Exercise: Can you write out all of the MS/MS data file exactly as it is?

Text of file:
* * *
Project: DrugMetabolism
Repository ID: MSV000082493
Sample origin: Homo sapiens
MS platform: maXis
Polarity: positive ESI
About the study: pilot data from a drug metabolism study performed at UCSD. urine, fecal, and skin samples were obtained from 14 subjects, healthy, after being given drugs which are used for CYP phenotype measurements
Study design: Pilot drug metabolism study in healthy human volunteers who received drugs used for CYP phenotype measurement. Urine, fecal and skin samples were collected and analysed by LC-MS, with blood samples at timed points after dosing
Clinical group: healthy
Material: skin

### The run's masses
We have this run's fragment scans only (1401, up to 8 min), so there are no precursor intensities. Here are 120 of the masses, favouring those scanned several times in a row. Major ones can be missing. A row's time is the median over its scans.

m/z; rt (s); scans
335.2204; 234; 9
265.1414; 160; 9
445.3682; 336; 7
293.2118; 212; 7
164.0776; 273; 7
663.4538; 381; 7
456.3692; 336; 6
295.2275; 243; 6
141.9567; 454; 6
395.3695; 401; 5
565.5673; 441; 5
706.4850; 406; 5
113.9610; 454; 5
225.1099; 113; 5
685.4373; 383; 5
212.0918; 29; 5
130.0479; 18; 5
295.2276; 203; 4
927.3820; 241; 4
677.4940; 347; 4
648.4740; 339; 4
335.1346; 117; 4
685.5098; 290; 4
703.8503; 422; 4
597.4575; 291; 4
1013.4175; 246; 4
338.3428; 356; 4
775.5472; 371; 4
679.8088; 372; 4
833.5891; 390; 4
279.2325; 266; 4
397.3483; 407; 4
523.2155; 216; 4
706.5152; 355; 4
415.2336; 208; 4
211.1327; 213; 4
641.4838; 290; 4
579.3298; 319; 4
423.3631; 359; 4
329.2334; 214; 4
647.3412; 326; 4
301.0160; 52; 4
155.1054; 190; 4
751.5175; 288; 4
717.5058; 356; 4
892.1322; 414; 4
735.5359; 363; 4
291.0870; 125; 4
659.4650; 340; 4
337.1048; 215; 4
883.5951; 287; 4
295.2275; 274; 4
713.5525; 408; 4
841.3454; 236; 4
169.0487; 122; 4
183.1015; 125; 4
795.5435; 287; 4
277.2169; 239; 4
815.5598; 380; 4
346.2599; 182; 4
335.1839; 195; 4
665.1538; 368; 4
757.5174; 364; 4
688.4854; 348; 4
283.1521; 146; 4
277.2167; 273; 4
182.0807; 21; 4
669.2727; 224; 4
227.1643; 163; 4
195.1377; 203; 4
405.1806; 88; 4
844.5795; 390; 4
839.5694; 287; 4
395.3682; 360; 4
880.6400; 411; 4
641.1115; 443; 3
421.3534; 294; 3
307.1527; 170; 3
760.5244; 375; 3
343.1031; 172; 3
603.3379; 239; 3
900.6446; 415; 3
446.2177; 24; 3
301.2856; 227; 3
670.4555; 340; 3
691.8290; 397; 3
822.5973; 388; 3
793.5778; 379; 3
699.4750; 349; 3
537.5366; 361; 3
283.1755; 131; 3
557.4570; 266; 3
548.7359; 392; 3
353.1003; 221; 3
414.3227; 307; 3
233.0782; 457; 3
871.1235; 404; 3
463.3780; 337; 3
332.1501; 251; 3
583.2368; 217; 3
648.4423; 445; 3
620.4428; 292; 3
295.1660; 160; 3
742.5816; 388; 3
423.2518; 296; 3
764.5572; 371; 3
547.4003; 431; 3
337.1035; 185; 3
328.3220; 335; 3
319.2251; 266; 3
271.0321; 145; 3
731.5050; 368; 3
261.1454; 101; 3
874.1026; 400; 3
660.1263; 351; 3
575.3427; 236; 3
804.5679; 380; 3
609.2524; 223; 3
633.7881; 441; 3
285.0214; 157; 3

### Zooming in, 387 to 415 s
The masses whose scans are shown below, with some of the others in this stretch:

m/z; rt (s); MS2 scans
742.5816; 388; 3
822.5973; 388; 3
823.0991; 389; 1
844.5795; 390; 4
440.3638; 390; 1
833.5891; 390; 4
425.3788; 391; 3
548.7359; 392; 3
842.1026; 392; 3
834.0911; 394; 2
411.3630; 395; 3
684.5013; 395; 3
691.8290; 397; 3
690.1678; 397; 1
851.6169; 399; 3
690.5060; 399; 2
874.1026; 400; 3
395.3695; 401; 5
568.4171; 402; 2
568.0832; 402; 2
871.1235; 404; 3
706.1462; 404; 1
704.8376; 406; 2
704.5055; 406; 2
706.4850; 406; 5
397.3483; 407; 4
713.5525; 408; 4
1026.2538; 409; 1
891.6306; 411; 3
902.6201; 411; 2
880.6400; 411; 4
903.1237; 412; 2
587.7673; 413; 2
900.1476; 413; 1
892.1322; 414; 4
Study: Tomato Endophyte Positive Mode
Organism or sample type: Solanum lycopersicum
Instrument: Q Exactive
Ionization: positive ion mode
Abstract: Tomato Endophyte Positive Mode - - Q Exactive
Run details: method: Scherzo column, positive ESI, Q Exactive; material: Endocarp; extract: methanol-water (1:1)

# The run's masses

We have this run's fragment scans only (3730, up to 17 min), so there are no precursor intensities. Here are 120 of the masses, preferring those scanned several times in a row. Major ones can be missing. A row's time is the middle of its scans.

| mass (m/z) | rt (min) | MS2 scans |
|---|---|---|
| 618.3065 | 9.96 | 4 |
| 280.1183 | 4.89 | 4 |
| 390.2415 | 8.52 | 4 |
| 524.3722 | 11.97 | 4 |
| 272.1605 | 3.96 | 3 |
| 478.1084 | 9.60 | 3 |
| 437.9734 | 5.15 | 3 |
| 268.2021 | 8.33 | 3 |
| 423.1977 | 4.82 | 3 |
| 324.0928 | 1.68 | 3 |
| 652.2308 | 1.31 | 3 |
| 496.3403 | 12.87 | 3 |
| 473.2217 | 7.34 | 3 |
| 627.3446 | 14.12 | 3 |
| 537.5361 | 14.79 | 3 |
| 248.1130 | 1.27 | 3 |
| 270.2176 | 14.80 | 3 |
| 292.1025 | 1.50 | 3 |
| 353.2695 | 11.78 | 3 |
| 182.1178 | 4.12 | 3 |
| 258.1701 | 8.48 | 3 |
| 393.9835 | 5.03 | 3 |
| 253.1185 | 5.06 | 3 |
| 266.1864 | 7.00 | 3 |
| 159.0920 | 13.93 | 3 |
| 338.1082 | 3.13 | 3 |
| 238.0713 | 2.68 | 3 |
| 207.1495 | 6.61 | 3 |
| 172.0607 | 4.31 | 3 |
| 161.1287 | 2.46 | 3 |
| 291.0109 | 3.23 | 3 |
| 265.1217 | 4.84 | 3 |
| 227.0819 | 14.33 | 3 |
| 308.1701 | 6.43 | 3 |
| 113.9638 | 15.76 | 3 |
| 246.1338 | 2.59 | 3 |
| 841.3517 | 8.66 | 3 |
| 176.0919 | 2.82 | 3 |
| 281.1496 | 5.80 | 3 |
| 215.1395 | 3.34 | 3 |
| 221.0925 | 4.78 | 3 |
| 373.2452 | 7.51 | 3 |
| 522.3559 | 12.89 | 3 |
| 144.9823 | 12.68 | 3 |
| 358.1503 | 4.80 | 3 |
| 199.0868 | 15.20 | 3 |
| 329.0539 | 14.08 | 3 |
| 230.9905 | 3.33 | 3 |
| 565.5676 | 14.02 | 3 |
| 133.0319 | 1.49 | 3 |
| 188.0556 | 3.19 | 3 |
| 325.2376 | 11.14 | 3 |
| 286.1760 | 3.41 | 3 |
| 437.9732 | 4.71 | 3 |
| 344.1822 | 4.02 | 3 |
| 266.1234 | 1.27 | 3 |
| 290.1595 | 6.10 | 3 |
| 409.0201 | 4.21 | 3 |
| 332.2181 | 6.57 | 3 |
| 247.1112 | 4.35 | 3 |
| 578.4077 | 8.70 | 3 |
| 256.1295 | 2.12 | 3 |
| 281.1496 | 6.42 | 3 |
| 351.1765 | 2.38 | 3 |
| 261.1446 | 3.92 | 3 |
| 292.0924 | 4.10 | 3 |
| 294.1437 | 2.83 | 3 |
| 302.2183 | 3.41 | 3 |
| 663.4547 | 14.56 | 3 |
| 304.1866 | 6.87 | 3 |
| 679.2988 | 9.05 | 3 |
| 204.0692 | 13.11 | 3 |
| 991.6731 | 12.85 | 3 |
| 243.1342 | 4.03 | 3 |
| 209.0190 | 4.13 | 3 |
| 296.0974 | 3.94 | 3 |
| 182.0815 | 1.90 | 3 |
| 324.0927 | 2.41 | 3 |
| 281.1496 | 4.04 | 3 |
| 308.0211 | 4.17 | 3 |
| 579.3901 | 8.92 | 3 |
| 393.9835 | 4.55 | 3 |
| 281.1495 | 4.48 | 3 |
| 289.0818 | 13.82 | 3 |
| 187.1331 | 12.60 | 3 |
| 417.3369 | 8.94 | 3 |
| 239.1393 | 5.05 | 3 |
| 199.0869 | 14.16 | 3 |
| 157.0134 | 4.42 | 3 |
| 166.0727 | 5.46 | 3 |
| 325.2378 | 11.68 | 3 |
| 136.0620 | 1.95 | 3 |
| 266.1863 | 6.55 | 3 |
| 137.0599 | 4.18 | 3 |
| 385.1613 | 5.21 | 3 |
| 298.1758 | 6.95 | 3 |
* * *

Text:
Project: DrugMetabolism
Repository ID: MSV000082493
Sample origin: Homo sapiens
MS platform: maXis
Polarity: positive ESI
About the study: pilot data from a drug metabolism study performed at UCSD. urine, fecal, and skin samples were obtained from 14 subjects, healthy, after being given drugs which are used for CYP phenotype measurements
Study design: Pilot drug metabolism study in healthy human volunteers who received drugs used for CYP phenotype measurement. Urine, fecal and skin samples were collected and analysed by LC-MS, with blood samples at timed points after dosing
Clinical group: healthy
Material: skin

### The run's masses
We have this run's fragment scans only (1401, up to 8 min), so there are no precursor intensities. Here are 120 of the masses, favouring those scanned several times in a row. Major ones can be missing. A row's time is the median over its scans.

m/z; rt (s); scans
335.2204; 234; 9
265.1414; 160; 9
445.3682; 336; 7
293.2118; 212; 7
164.0776; 273; 7
663.4538; 381; 7
456.3692; 336; 6
295.2275; 243; 6
141.9567; 454; 6
395.3695; 401; 5
565.5673; 441; 5
706.4850; 406; 5
113.9610; 454; 5
225.1099; 113; 5
685.4373; 383; 5
212.0918; 29; 5
130.0479; 18; 5
295.2276; 203; 4
927.3820; 241; 4
677.4940; 347; 4
648.4740; 339; 4
335.1346; 117; 4
685.5098; 290; 4
703.8503; 422; 4
597.4575; 291; 4
1013.4175; 246; 4
338.3428; 356; 4
775.5472; 371; 4
679.8088; 372; 4
833.5891; 390; 4
279.2325; 266; 4
397.3483; 407; 4
523.2155; 216; 4
706.5152; 355; 4
415.2336; 208; 4
211.1327; 213; 4
641.4838; 290; 4
579.3298; 319; 4
423.3631; 359; 4
329.2334; 214; 4
647.3412; 326; 4
301.0160; 52; 4
155.1054; 190; 4
751.5175; 288; 4
717.5058; 356; 4
892.1322; 414; 4
735.5359; 363; 4
291.0870; 125; 4
659.4650; 340; 4
337.1048; 215; 4
883.5951; 287; 4
295.2275; 274; 4
713.5525; 408; 4
841.3454; 236; 4
169.0487; 122; 4
183.1015; 125; 4
795.5435; 287; 4
277.2169; 239; 4
815.5598; 380; 4
346.2599; 182; 4
335.1839; 195; 4
665.1538; 368; 4
757.5174; 364; 4
688.4854; 348; 4
283.1521; 146; 4
277.2167; 273; 4
182.0807; 21; 4
669.2727; 224; 4
227.1643; 163; 4
195.1377; 203; 4
405.1806; 88; 4
844.5795; 390; 4
839.5694; 287; 4
395.3682; 360; 4
880.6400; 411; 4
641.1115; 443; 3
421.3534; 294; 3
307.1527; 170; 3
760.5244; 375; 3
343.1031; 172; 3
603.3379; 239; 3
900.6446; 415; 3
446.2177; 24; 3
301.2856; 227; 3
670.4555; 340; 3
691.8290; 397; 3
822.5973; 388; 3
793.5778; 379; 3
699.4750; 349; 3
537.5366; 361; 3
283.1755; 131; 3
557.4570; 266; 3
548.7359; 392; 3
353.1003; 221; 3
414.3227; 307; 3
233.0782; 457; 3
871.1235; 404; 3
463.3780; 337; 3
332.1501; 251; 3
583.2368; 217; 3
648.4423; 445; 3
620.4428; 292; 3
295.1660; 160; 3
742.5816; 388; 3
423.2518; 296; 3
764.5572; 371; 3
547.4003; 431; 3
337.1035; 185; 3
328.3220; 335; 3
319.2251; 266; 3
271.0321; 145; 3
731.5050; 368; 3
261.1454; 101; 3
874.1026; 400; 3
660.1263; 351; 3
575.3427; 236; 3
804.5679; 380; 3
609.2524; 223; 3
633.7881; 441; 3
285.0214; 157; 3

### Zooming in, 387 to 415 s
The masses whose scans are shown below, with some of the others in this stretch:

m/z; rt (s); MS2 scans
742.5816; 388; 3
822.5973; 388; 3
823.0991; 389; 1
844.5795; 390; 4
440.3638; 390; 1
833.5891; 390; 4
425.3788; 391; 3
548.7359; 392; 3
842.1026; 392; 3
834.0911; 394; 2
411.3630; 395; 3
684.5013; 395; 3
691.8290; 397; 3
690.1678; 397; 1
851.6169; 399; 3
690.5060; 399; 2
874.1026; 400; 3
395.3695; 401; 5
568.4171; 402; 2
568.0832; 402; 2
871.1235; 404; 3
706.1462; 404; 1
704.8376; 406; 2
704.5055; 406; 2
706.4850; 406; 5
397.3483; 407; 4
713.5525; 408; 4
1026.2538; 409; 1
891.6306; 411; 3
902.6201; 411; 2
880.6400; 411; 4
903.1237; 412; 2
587.7673; 413; 2
900.1476; 413; 1
892.1322; 414; 4
Study: Tomato Endophyte Positive Mode
Organism or sample type: Solanum lycopersicum
Instrument: Q Exactive
Ionization: positive ion mode
Abstract: Tomato Endophyte Positive Mode - - Q Exactive
Run details: method: Scherzo column, positive ESI, Q Exactive; material: Endocarp; extract: methanol-water (1:1)

# The run's masses

We have this run's fragment scans only (3730, up to 17 min), so there are no precursor intensities. Here are 120 of the masses, preferring those scanned several times in a row. Major ones can be missing. A row's time is the middle of its scans.

| mass (m/z) | rt (min) | MS2 scans |
|---|---|---|
| 618.3065 | 9.96 | 4 |
| 280.1183 | 4.89 | 4 |
| 390.2415 | 8.52 | 4 |
| 524.3722 | 11.97 | 4 |
| 272.1605 | 3.96 | 3 |
| 478.1084 | 9.60 | 3 |
| 437.9734 | 5.15 | 3 |
| 268.2021 | 8.33 | 3 |
| 423.1977 | 4.82 | 3 |
| 324.0928 | 1.68 | 3 |
| 652.2308 | 1.31 | 3 |
| 496.3403 | 12.87 | 3 |
| 473.2217 | 7.34 | 3 |
| 627.3446 | 14.12 | 3 |
| 537.5361 | 14.79 | 3 |
| 248.1130 | 1.27 | 3 |
| 270.2176 | 14.80 | 3 |
| 292.1025 | 1.50 | 3 |
| 353.2695 | 11.78 | 3 |
| 182.1178 | 4.12 | 3 |
| 258.1701 | 8.48 | 3 |
| 393.9835 | 5.03 | 3 |
| 253.1185 | 5.06 | 3 |
| 266.1864 | 7.00 | 3 |
| 159.0920 | 13.93 | 3 |
| 338.1082 | 3.13 | 3 |
| 238.0713 | 2.68 | 3 |
| 207.1495 | 6.61 | 3 |
| 172.0607 | 4.31 | 3 |
| 161.1287 | 2.46 | 3 |
| 291.0109 | 3.23 | 3 |
| 265.1217 | 4.84 | 3 |
| 227.0819 | 14.33 | 3 |
| 308.1701 | 6.43 | 3 |
| 113.9638 | 15.76 | 3 |
| 246.1338 | 2.59 | 3 |
| 841.3517 | 8.66 | 3 |
| 176.0919 | 2.82 | 3 |
| 281.1496 | 5.80 | 3 |
| 215.1395 | 3.34 | 3 |
| 221.0925 | 4.78 | 3 |
| 373.2452 | 7.51 | 3 |
| 522.3559 | 12.89 | 3 |
| 144.9823 | 12.68 | 3 |
| 358.1503 | 4.80 | 3 |
| 199.0868 | 15.20 | 3 |
| 329.0539 | 14.08 | 3 |
| 230.9905 | 3.33 | 3 |
| 565.5676 | 14.02 | 3 |
| 133.0319 | 1.49 | 3 |
| 188.0556 | 3.19 | 3 |
| 325.2376 | 11.14 | 3 |
| 286.1760 | 3.41 | 3 |
| 437.9732 | 4.71 | 3 |
| 344.1822 | 4.02 | 3 |
| 266.1234 | 1.27 | 3 |
| 290.1595 | 6.10 | 3 |
| 409.0201 | 4.21 | 3 |
| 332.2181 | 6.57 | 3 |
| 247.1112 | 4.35 | 3 |
| 578.4077 | 8.70 | 3 |
| 256.1295 | 2.12 | 3 |
| 281.1496 | 6.42 | 3 |
| 351.1765 | 2.38 | 3 |
| 261.1446 | 3.92 | 3 |
| 292.0924 | 4.10 | 3 |
| 294.1437 | 2.83 | 3 |
| 302.2183 | 3.41 | 3 |
| 663.4547 | 14.56 | 3 |
| 304.1866 | 6.87 | 3 |
| 679.2988 | 9.05 | 3 |
| 204.0692 | 13.11 | 3 |
| 991.6731 | 12.85 | 3 |
| 243.1342 | 4.03 | 3 |
| 209.0190 | 4.13 | 3 |
| 296.0974 | 3.94 | 3 |
| 182.0815 | 1.90 | 3 |
| 324.0927 | 2.41 | 3 |
| 281.1496 | 4.04 | 3 |
| 308.0211 | 4.17 | 3 |
| 579.3901 | 8.92 | 3 |
| 393.9835 | 4.55 | 3 |
| 281.1495 | 4.48 | 3 |
| 289.0818 | 13.82 | 3 |
| 187.1331 | 12.60 | 3 |
| 417.3369 | 8.94 | 3 |
| 239.1393 | 5.05 | 3 |
| 199.0869 | 14.16 | 3 |
| 157.0134 | 4.42 | 3 |
| 166.0727 | 5.46 | 3 |
| 325.2378 | 11.68 | 3 |
| 136.0620 | 1.95 | 3 |
| 266.1863 | 6.55 | 3 |
| 137.0599 | 4.18 | 3 |
| 385.1613 | 5.21 | 3 |
| 298.1758 | 6.95 | 3 |